America ReFramed Broadcast & Stream

CIRCLE UP will have its broadcast premiere on May 14 at 8pm (7pm CT / 9pm PT) on public television’s award-winning America ReFramed series. Check local listings for details.

Viewers can also stream the film for free here through June 28..

Here’s an interview filmmaker Julie Mallozzi completed for the broadcast:

Tell us a little bit about yourself and your film.

I’m an independent documentary filmmaker based in the Boston area where CIRCLE UP takes place.  I’m of mixed heritage – Chinese and Italian-American and with influences from Native American, Hispanic, and Dutch cultures from various life experiences – and that has fueled my interest in the way different cultures mingle and intersect.  And in how some traditions can be “repurposed” outside of their original context to address social issues.

How and why did you become interested in the topic of restorative justice?

I have long worked for social justice in my filmmaking, through both my documentaries and the 100+ short media pieces I have created for community organizations over the years.  I learned about restorative justice about 12 years ago when I found out about peacemaking circles, an indigenous tradition that helps restore balance when harm has been done.  I was intrigued that this Native American tradition was being used in multi-cultural settings to resolve conflict and build community.  That launched my research for this film and my growing understanding of restorative justice more broadly.  Now I’m a true convert!

You are a local, Boston-based filmmaker. How did your relationship with the community give you a unique insight into the story?

It made a big difference to live near my film subjects because it enabled me to spend a good deal of time with them before starting to film, to film over a long period, and to stay in close contact during the editing process.  This was the first time I had made a film with survivors of trauma.  I learned a lot about what it might mean to do “restorative filmmaking.”  Janet, Clarissa, and the other people in the film watched many cuts and their feedback truly shaped the final film.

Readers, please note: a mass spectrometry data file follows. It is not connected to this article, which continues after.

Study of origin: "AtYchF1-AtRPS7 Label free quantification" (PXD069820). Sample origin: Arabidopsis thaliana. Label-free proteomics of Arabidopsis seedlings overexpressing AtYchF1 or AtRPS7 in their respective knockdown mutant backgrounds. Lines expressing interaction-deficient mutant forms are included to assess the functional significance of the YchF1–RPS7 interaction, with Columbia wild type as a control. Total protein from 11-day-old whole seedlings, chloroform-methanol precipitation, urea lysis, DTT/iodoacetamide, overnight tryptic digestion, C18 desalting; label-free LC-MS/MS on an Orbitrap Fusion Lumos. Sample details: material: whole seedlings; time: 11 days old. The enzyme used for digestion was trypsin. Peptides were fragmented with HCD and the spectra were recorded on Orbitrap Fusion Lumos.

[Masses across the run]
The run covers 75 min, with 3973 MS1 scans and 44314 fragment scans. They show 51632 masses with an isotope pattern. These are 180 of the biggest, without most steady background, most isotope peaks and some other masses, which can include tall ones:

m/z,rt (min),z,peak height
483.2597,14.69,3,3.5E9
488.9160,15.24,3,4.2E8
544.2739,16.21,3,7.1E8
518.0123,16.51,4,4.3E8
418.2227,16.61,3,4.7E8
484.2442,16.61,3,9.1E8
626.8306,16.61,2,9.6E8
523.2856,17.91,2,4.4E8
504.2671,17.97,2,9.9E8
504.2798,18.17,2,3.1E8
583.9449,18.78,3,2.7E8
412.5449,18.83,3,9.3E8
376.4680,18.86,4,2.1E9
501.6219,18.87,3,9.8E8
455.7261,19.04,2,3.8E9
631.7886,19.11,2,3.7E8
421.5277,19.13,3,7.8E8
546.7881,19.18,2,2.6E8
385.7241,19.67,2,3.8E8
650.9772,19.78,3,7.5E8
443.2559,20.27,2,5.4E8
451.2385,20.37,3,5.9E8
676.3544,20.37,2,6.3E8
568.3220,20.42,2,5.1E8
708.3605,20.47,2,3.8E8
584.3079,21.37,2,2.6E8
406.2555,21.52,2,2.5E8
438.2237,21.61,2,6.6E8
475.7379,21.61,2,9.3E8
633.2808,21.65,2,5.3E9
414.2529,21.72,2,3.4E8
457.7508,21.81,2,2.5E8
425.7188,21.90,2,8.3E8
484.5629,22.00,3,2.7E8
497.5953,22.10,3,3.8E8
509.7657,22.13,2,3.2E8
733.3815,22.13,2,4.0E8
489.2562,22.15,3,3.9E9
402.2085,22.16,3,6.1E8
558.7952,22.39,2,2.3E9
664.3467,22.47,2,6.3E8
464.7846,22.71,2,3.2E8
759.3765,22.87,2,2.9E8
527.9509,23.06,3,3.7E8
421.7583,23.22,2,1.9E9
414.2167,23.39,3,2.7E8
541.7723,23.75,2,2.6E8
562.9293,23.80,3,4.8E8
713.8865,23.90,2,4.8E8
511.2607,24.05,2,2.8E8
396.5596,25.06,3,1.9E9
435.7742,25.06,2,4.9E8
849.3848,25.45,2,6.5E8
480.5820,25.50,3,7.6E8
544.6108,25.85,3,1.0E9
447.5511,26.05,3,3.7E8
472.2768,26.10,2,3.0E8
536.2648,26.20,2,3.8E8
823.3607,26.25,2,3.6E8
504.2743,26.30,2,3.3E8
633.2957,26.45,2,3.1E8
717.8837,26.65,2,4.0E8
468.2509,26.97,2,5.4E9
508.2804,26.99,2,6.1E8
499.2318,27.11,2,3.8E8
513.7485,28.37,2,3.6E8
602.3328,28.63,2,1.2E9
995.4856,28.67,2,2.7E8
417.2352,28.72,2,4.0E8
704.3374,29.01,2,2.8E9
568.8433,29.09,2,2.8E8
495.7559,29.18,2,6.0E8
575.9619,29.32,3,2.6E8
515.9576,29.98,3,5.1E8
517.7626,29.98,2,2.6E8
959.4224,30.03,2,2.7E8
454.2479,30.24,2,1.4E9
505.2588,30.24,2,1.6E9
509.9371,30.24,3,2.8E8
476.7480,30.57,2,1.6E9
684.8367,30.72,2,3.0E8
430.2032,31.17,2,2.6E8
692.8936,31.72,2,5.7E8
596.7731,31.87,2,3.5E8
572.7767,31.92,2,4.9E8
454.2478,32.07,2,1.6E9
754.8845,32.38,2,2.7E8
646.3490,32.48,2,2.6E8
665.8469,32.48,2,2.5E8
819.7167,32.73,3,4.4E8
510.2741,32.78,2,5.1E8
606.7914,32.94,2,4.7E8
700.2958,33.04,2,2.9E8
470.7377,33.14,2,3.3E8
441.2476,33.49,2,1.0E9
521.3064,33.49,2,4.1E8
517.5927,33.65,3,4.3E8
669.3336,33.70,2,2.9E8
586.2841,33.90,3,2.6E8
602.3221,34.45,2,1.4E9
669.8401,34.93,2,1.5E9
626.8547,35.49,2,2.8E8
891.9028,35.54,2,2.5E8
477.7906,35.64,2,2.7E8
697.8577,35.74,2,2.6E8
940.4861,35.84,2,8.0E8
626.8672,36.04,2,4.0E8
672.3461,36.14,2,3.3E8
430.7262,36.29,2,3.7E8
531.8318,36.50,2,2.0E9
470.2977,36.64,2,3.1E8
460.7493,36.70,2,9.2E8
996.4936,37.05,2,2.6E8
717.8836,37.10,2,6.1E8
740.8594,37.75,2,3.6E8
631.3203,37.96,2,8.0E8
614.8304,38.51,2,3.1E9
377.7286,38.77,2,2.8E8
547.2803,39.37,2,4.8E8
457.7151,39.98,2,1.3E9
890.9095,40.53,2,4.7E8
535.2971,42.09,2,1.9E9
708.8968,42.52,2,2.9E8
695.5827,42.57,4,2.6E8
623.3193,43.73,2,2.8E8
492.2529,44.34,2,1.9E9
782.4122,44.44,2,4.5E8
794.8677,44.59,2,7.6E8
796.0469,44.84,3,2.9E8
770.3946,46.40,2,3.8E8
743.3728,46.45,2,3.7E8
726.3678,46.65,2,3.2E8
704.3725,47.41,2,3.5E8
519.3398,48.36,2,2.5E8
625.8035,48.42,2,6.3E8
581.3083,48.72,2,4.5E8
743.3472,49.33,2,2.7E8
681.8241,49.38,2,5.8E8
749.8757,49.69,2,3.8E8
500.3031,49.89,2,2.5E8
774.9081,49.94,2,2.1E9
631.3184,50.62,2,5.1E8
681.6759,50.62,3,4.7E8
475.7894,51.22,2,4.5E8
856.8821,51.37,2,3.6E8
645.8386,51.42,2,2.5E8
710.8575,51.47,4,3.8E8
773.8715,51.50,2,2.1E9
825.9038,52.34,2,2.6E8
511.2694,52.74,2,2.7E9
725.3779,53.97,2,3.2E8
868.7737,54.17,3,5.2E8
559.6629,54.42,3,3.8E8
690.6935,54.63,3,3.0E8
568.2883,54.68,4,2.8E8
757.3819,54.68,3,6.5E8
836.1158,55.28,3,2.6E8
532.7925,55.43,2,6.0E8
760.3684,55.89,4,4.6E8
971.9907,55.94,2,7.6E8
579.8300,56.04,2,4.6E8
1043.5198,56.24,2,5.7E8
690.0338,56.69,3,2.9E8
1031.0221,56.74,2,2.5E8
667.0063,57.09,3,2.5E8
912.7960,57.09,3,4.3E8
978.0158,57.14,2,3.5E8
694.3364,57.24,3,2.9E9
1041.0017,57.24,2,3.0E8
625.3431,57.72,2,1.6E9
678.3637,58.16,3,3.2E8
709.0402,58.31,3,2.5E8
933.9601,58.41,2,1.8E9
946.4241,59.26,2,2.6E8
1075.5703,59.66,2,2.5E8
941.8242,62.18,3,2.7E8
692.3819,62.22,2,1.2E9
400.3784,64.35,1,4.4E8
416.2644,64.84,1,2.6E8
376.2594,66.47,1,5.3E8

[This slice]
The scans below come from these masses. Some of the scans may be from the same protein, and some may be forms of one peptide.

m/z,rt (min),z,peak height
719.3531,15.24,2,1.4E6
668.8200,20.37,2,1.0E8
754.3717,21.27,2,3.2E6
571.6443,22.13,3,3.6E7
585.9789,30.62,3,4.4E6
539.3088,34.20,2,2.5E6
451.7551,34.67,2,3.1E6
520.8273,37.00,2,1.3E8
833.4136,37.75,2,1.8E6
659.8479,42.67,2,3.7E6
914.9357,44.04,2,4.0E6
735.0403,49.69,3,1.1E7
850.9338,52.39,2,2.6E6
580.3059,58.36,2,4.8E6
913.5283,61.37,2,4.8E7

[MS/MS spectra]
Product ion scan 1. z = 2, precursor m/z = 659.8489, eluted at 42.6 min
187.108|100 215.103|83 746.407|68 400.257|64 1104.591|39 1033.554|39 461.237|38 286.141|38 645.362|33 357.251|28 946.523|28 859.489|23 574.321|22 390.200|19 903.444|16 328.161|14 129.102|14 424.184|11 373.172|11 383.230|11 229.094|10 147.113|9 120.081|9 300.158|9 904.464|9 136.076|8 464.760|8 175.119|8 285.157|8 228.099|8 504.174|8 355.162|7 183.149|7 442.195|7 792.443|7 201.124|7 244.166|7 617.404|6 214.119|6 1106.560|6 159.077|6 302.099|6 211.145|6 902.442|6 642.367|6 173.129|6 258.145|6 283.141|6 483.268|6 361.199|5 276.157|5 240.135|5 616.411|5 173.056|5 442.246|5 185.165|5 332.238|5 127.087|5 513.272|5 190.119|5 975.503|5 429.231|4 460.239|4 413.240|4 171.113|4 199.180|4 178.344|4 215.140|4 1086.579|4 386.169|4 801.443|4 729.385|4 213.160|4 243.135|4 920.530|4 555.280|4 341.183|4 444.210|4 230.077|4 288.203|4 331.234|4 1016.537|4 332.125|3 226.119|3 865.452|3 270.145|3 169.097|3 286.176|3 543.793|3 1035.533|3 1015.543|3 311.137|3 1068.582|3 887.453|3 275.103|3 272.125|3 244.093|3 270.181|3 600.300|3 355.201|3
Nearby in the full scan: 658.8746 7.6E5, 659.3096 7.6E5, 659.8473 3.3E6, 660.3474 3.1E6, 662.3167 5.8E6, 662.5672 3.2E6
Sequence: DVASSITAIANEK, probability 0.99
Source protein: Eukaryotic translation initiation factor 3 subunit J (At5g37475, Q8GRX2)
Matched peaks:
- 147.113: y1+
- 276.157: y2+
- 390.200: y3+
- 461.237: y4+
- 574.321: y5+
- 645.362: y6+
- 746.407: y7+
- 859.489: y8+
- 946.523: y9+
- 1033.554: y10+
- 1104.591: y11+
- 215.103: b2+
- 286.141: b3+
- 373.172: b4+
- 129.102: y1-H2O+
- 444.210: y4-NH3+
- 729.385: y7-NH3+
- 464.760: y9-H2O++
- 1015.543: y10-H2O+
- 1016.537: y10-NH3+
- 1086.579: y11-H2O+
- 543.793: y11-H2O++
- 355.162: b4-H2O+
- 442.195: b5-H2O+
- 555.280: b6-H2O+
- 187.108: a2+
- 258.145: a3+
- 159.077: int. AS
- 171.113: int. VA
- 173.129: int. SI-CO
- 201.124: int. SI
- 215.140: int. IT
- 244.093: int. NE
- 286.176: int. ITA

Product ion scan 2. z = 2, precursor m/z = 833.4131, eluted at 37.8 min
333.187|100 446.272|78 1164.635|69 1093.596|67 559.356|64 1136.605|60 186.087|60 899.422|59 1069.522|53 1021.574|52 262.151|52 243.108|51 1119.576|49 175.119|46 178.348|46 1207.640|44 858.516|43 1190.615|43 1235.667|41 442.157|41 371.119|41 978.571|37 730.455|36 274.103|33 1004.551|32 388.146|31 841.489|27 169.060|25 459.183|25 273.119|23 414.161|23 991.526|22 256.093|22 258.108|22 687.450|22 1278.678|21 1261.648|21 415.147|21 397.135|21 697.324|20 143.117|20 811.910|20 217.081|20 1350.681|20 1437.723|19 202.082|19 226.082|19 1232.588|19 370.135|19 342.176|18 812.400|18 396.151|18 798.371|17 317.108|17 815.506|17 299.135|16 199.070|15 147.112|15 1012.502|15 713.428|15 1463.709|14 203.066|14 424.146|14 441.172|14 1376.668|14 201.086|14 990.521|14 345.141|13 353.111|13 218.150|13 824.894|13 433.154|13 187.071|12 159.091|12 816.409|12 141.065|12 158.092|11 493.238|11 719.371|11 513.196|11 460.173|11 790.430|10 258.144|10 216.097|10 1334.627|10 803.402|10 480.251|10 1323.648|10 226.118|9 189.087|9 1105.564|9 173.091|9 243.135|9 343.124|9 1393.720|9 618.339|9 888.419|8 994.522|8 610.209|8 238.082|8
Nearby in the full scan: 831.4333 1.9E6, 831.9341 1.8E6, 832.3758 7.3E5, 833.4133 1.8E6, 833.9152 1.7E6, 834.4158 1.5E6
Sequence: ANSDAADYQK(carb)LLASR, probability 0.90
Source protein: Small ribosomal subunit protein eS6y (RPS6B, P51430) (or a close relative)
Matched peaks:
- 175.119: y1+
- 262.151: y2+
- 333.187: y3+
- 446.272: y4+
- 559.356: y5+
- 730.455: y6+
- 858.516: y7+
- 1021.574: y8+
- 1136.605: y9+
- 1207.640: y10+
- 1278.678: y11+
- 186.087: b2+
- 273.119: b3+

When did you develop a relationship with Janet?

I met Janet in 2012, after five years of (part-time) research into peacemaking circles.  I had flown all over the country observing and filming restorative justice programs and then one of my advisors introduced me to Janet, who lives 10 minutes from my house.  I was so struck by her personal story of healing and justice – and her impact on the wider community.  I knew she would make a great subject for the film.  And now she has become a good friend.

After enduring such a brutal tragedy, what gives Janet the strength to do the work she does?

Janet is one of the most amazing people I have met.  She somehow had it in her to not only forgive the men responsible for her son’s murder, but to turn this tragedy around into healing for herself and her community.  I'm not exactly sure where that strength comes from, but I know that when she sees positive change it helps her get through the tough times.  She has told me some stories about things that happened to her as a child and how she tried to turn difficult things into something positive – so maybe it’s just part of her spirit.  At the same time, Janet is always resisting being labeled as a hero or an angel.  She thinks that anyone can do restorative justice work and live their life in a restorative way.

Are there any updates about Janet, Clarissa, or any of the other women in the film since you stopped filming?